JB: Talking about trying to get out of style. If you are thinking in style, it's kind of a box. You have to play a certain way, a certain pattern. To me that's kind of superficial, it's a label of the style is what's first looked at. Rather than look at what's the nature of all these musical elements inside of this thing you're calling a style, what are those elements and how do they relate to each other? How do they behave towards each other? For example, I was using a rhythm from Argentina, it's called a Chacarera, and it's in 3. Basically, we talked about tonal order, so you have low tones and high tones—break it down to the [simplest] aspects. And in Chacarera you have beat one, beat two, and beat three. On beat one you have a high, dry sound, and on beat two you have a low, muted sound, and on beat three you have an open low tone. The open low tone is the most resolving sound, tone. That's its characteristic. So if it's muted and it's low, it's kind of the same resolution, but it's a little less than if it's open. And a dry tone or a high tone is not a resolving tone in comparison to the low tone, so we're only dealing with two tones and their characteristics. Then you also have the characteristics of each beat, and it ¾ the strongest beat is one. The next least is beat two, and the lesser strength beat is beat three. It's going home.

So if you look at Chacarera, it's kind of reverse character roles for the tones and their placement in space. So beat one has a high dry tone, beat two has a muted low tone and beat three has the "sit." So you're sitting, tonally, on beat three, but the space is asking to go to one. One comes and you answer it with a dry tone, which doesn't sit so well like a low tone. So you have these inverted characters in activity relating to each other, pushing and pulling with a kind of gravitational pull. I think of it like that, so you've got gravitational pulls or characteristics with tone and where they are in the bar, in the space. So basically, if you look at a reggae tune, or a samba tune, or a James Brown tune, there's tonal order to these tunes. By tonal order, specifically right now, I'm referring to the tones of the drums—how they're sitting. So for funk, basically you have the bass drum on one, beat two you have the snare drum, beat three could be one or somewhere around there, beat four can be backbeat as well on the snare drum. So those characters and those spaces kind of line up evenly. And in the world of reggae, it's kind of upside down. So instead of saying, "I'm going to play funk," I'm going to say "I'm playing this kind of rhythm that has this tonal order, has this kind of characteristic, this way of dancing." And the same with reggae—I'm not going to play reggae 'cause it's got this pattern to it; I'm going to play this groove that's got this tonal order, and it dances this way. For me, that was a door out of a dilemma, a kind of modern-day dilemma. I feel when we have so many kinds of musics that's available—again, like technique, all of this is available to us now. So it's a dilemma because there's too much and we don't have enough time to really do it justice, living it and understanding it very very well. So I think the first thing to try to get very close to the nature of what it is, is by analyzing [and] taking it apart. In this sense you see tension and release in the groove sense. And that's a big step towards capturing the nature of a tune or of a style without calling it a style and leaving it at that—you really get into the music then, and start playing the music, and "Ooh wow! I see where this comes from!" because of the way the weight is, the gravity is playing in the groove.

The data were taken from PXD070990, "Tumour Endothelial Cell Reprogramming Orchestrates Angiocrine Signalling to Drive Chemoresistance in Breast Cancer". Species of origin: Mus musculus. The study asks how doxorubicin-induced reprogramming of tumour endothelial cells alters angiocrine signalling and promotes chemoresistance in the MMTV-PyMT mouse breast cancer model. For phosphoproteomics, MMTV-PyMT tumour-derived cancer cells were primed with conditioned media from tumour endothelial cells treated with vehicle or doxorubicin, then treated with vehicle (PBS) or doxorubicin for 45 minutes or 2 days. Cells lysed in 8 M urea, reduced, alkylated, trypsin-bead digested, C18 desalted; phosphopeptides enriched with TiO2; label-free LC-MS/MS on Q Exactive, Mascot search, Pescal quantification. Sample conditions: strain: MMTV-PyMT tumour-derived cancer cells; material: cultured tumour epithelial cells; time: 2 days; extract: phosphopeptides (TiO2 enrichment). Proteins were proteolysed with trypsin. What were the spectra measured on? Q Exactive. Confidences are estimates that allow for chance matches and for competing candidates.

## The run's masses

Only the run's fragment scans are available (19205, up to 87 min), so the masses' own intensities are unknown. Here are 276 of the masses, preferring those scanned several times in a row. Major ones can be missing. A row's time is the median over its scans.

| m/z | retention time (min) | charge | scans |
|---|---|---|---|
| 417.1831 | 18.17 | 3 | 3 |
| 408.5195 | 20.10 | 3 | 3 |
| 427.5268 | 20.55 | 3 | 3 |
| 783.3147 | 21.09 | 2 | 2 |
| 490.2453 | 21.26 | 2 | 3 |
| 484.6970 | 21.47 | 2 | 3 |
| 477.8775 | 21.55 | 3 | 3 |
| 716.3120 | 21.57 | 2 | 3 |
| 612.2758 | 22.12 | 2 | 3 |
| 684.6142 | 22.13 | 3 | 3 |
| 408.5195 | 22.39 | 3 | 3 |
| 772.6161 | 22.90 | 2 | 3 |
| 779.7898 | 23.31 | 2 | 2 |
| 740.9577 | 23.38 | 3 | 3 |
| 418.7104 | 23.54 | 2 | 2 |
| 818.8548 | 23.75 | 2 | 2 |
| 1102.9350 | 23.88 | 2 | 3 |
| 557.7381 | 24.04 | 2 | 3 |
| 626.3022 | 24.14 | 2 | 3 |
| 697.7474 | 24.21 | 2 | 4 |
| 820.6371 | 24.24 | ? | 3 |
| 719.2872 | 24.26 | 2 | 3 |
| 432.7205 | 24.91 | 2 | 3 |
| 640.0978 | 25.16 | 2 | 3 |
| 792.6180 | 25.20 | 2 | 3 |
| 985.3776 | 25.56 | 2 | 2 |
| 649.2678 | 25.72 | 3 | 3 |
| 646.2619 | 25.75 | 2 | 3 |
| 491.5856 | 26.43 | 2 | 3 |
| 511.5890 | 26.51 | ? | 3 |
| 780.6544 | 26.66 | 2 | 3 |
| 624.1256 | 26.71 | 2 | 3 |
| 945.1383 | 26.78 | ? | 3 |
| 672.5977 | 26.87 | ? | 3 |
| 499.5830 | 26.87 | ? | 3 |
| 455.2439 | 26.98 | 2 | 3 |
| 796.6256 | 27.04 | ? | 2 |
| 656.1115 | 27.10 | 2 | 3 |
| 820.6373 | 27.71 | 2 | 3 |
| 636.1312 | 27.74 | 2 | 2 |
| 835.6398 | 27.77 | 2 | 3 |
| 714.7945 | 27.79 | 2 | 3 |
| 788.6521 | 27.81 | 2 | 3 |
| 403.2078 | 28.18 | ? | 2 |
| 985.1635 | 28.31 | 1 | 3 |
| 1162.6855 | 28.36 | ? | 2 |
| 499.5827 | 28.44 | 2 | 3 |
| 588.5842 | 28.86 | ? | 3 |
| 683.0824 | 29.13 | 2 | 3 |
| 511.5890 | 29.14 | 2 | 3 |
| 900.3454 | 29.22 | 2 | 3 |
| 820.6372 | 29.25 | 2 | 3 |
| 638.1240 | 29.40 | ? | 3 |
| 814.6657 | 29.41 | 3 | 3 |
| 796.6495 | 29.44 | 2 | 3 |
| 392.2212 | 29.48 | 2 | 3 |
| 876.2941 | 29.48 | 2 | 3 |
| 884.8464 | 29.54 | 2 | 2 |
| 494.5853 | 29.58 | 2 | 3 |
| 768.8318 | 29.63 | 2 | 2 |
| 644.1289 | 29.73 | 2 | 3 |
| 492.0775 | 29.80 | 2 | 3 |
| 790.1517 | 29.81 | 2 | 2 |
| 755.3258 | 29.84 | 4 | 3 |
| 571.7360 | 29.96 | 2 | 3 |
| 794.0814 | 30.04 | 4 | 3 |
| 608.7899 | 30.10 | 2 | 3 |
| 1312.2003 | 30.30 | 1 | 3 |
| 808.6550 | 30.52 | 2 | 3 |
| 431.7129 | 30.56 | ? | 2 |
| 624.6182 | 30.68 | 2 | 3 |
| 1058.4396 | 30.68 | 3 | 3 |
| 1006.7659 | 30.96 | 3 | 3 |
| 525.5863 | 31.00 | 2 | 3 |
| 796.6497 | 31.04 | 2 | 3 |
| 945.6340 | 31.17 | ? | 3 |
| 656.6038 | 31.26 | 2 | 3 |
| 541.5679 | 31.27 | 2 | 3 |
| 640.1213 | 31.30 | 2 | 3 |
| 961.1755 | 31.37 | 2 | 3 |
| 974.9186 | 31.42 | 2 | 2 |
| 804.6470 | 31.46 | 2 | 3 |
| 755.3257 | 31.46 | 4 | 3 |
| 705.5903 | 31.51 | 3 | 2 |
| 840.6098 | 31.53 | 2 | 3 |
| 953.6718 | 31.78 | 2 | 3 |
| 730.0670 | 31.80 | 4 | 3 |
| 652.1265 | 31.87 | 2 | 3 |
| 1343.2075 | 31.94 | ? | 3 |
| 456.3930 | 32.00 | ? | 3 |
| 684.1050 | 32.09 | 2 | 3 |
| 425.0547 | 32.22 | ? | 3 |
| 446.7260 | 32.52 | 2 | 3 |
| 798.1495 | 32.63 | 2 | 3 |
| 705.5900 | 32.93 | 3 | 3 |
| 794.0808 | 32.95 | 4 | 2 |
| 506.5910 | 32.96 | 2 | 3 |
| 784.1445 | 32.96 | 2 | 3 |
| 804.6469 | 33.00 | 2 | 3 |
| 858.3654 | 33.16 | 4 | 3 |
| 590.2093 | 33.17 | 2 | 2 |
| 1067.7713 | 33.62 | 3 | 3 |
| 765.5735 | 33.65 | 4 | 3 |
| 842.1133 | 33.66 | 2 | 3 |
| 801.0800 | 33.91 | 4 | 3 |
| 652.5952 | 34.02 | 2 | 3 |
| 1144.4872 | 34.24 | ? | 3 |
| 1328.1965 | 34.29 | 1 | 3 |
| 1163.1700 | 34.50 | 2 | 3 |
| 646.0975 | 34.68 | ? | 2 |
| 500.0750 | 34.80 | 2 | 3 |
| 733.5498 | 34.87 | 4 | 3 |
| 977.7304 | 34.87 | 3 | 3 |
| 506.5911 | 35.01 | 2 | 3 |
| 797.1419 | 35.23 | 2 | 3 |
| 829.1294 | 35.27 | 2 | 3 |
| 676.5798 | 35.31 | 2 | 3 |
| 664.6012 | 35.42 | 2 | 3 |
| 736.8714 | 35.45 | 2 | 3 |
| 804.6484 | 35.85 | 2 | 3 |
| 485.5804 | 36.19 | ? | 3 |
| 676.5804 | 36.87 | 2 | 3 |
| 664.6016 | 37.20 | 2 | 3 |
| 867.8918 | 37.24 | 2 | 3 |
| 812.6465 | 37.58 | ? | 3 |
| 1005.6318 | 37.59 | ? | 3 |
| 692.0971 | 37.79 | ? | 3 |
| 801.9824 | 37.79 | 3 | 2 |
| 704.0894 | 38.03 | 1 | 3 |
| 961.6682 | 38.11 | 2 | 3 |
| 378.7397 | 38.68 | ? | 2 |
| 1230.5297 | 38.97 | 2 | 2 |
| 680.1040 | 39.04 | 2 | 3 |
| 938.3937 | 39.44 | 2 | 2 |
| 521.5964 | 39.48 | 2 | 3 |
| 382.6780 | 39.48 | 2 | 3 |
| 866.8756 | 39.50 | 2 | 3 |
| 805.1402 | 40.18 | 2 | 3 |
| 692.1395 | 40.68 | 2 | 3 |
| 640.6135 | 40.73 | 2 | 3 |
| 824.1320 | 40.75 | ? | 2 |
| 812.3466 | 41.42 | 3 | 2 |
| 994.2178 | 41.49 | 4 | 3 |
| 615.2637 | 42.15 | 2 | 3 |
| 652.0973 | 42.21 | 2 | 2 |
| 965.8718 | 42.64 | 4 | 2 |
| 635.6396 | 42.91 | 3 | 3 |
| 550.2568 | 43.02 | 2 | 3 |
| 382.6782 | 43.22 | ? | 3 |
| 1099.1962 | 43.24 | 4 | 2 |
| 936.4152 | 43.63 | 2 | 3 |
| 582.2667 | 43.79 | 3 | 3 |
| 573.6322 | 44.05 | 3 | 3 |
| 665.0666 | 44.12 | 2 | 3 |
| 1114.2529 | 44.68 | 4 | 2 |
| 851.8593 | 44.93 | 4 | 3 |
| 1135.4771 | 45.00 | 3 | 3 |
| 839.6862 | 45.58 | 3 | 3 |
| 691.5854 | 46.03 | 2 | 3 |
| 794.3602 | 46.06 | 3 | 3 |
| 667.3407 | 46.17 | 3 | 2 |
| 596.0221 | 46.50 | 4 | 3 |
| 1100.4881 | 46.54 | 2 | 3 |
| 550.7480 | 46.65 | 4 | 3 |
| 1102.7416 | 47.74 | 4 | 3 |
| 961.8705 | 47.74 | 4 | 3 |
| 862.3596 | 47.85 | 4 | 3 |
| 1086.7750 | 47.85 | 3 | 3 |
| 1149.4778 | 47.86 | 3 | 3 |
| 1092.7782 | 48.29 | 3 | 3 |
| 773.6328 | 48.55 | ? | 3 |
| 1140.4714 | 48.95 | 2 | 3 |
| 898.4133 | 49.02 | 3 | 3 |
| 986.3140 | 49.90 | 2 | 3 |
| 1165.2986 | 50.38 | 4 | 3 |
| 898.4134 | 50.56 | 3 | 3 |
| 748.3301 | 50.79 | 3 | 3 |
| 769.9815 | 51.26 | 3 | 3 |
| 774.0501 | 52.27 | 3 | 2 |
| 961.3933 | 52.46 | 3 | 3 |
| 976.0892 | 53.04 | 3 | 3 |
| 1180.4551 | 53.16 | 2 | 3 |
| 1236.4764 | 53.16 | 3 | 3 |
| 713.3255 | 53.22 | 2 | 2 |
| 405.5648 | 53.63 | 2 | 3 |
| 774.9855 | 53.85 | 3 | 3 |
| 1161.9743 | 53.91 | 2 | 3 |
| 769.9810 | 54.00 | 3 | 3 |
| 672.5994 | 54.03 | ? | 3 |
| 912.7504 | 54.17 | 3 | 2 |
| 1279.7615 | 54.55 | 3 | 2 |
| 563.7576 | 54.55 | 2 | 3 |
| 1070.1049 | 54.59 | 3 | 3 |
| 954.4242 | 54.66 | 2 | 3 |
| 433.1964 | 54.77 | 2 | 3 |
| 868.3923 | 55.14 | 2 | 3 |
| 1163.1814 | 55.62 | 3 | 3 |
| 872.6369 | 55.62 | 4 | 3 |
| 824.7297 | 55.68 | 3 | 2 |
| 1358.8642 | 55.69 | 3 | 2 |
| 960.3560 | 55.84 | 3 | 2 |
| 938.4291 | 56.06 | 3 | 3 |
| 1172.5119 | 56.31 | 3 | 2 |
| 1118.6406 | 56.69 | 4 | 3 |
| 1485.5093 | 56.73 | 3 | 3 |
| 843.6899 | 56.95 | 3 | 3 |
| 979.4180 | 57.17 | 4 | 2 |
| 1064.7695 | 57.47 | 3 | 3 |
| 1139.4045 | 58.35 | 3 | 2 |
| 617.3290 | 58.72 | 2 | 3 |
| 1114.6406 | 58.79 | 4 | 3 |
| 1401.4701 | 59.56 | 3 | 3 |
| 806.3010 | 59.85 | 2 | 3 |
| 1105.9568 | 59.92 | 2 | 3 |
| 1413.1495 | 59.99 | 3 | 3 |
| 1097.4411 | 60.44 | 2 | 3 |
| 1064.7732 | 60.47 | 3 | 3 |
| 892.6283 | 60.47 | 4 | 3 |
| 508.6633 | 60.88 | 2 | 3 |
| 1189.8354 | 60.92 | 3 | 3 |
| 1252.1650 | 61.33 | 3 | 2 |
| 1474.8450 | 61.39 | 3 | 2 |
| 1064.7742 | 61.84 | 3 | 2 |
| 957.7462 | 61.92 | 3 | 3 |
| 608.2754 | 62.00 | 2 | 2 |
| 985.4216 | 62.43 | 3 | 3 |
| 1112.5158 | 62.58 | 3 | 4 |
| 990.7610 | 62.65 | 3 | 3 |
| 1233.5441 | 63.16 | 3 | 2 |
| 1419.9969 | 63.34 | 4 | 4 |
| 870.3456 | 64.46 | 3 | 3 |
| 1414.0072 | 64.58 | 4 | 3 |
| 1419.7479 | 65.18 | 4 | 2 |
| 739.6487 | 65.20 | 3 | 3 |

GC: But do you feel like that's the way to make anything your own, to say "These are the guidelines, but this isn't the script"?

JB: Yes, I think so. It was my open door out of. As long as you keep the integrity of the location of these tonalities, you're keeping the integrity of the groove in a sense. A rhumba sits a certain way with the bassist, he sits on [beat] four often. The weight isn't sitting on one. If someone walked into a room and they didn't really know that rhythm, the way that thing dances, they might think it's one. It's a funny thing. Or like in Chacarera—ONE two three, ONE two three. If someone walked in they might hear "oom oom BOP, oom oom BOP" or "oom OOM bop, oom OOM bop." Depends.

GC: That rhythm reminds me of the Tanguios, I think it's called.

JB: It's another [rhythm] in flamenco.

GC: Yeah.

JB: Yeah, I mean, it's in three. There's a lot of this rhythm. It's two over three. There's another rhythm in Colombia. (claps two, sings three on syllable "boom")

GC: Would you say that comes from Africa?

JB: I would say it's an African thing, yeah. Two over three.

GC: Have you traveled any place to study world rhythms?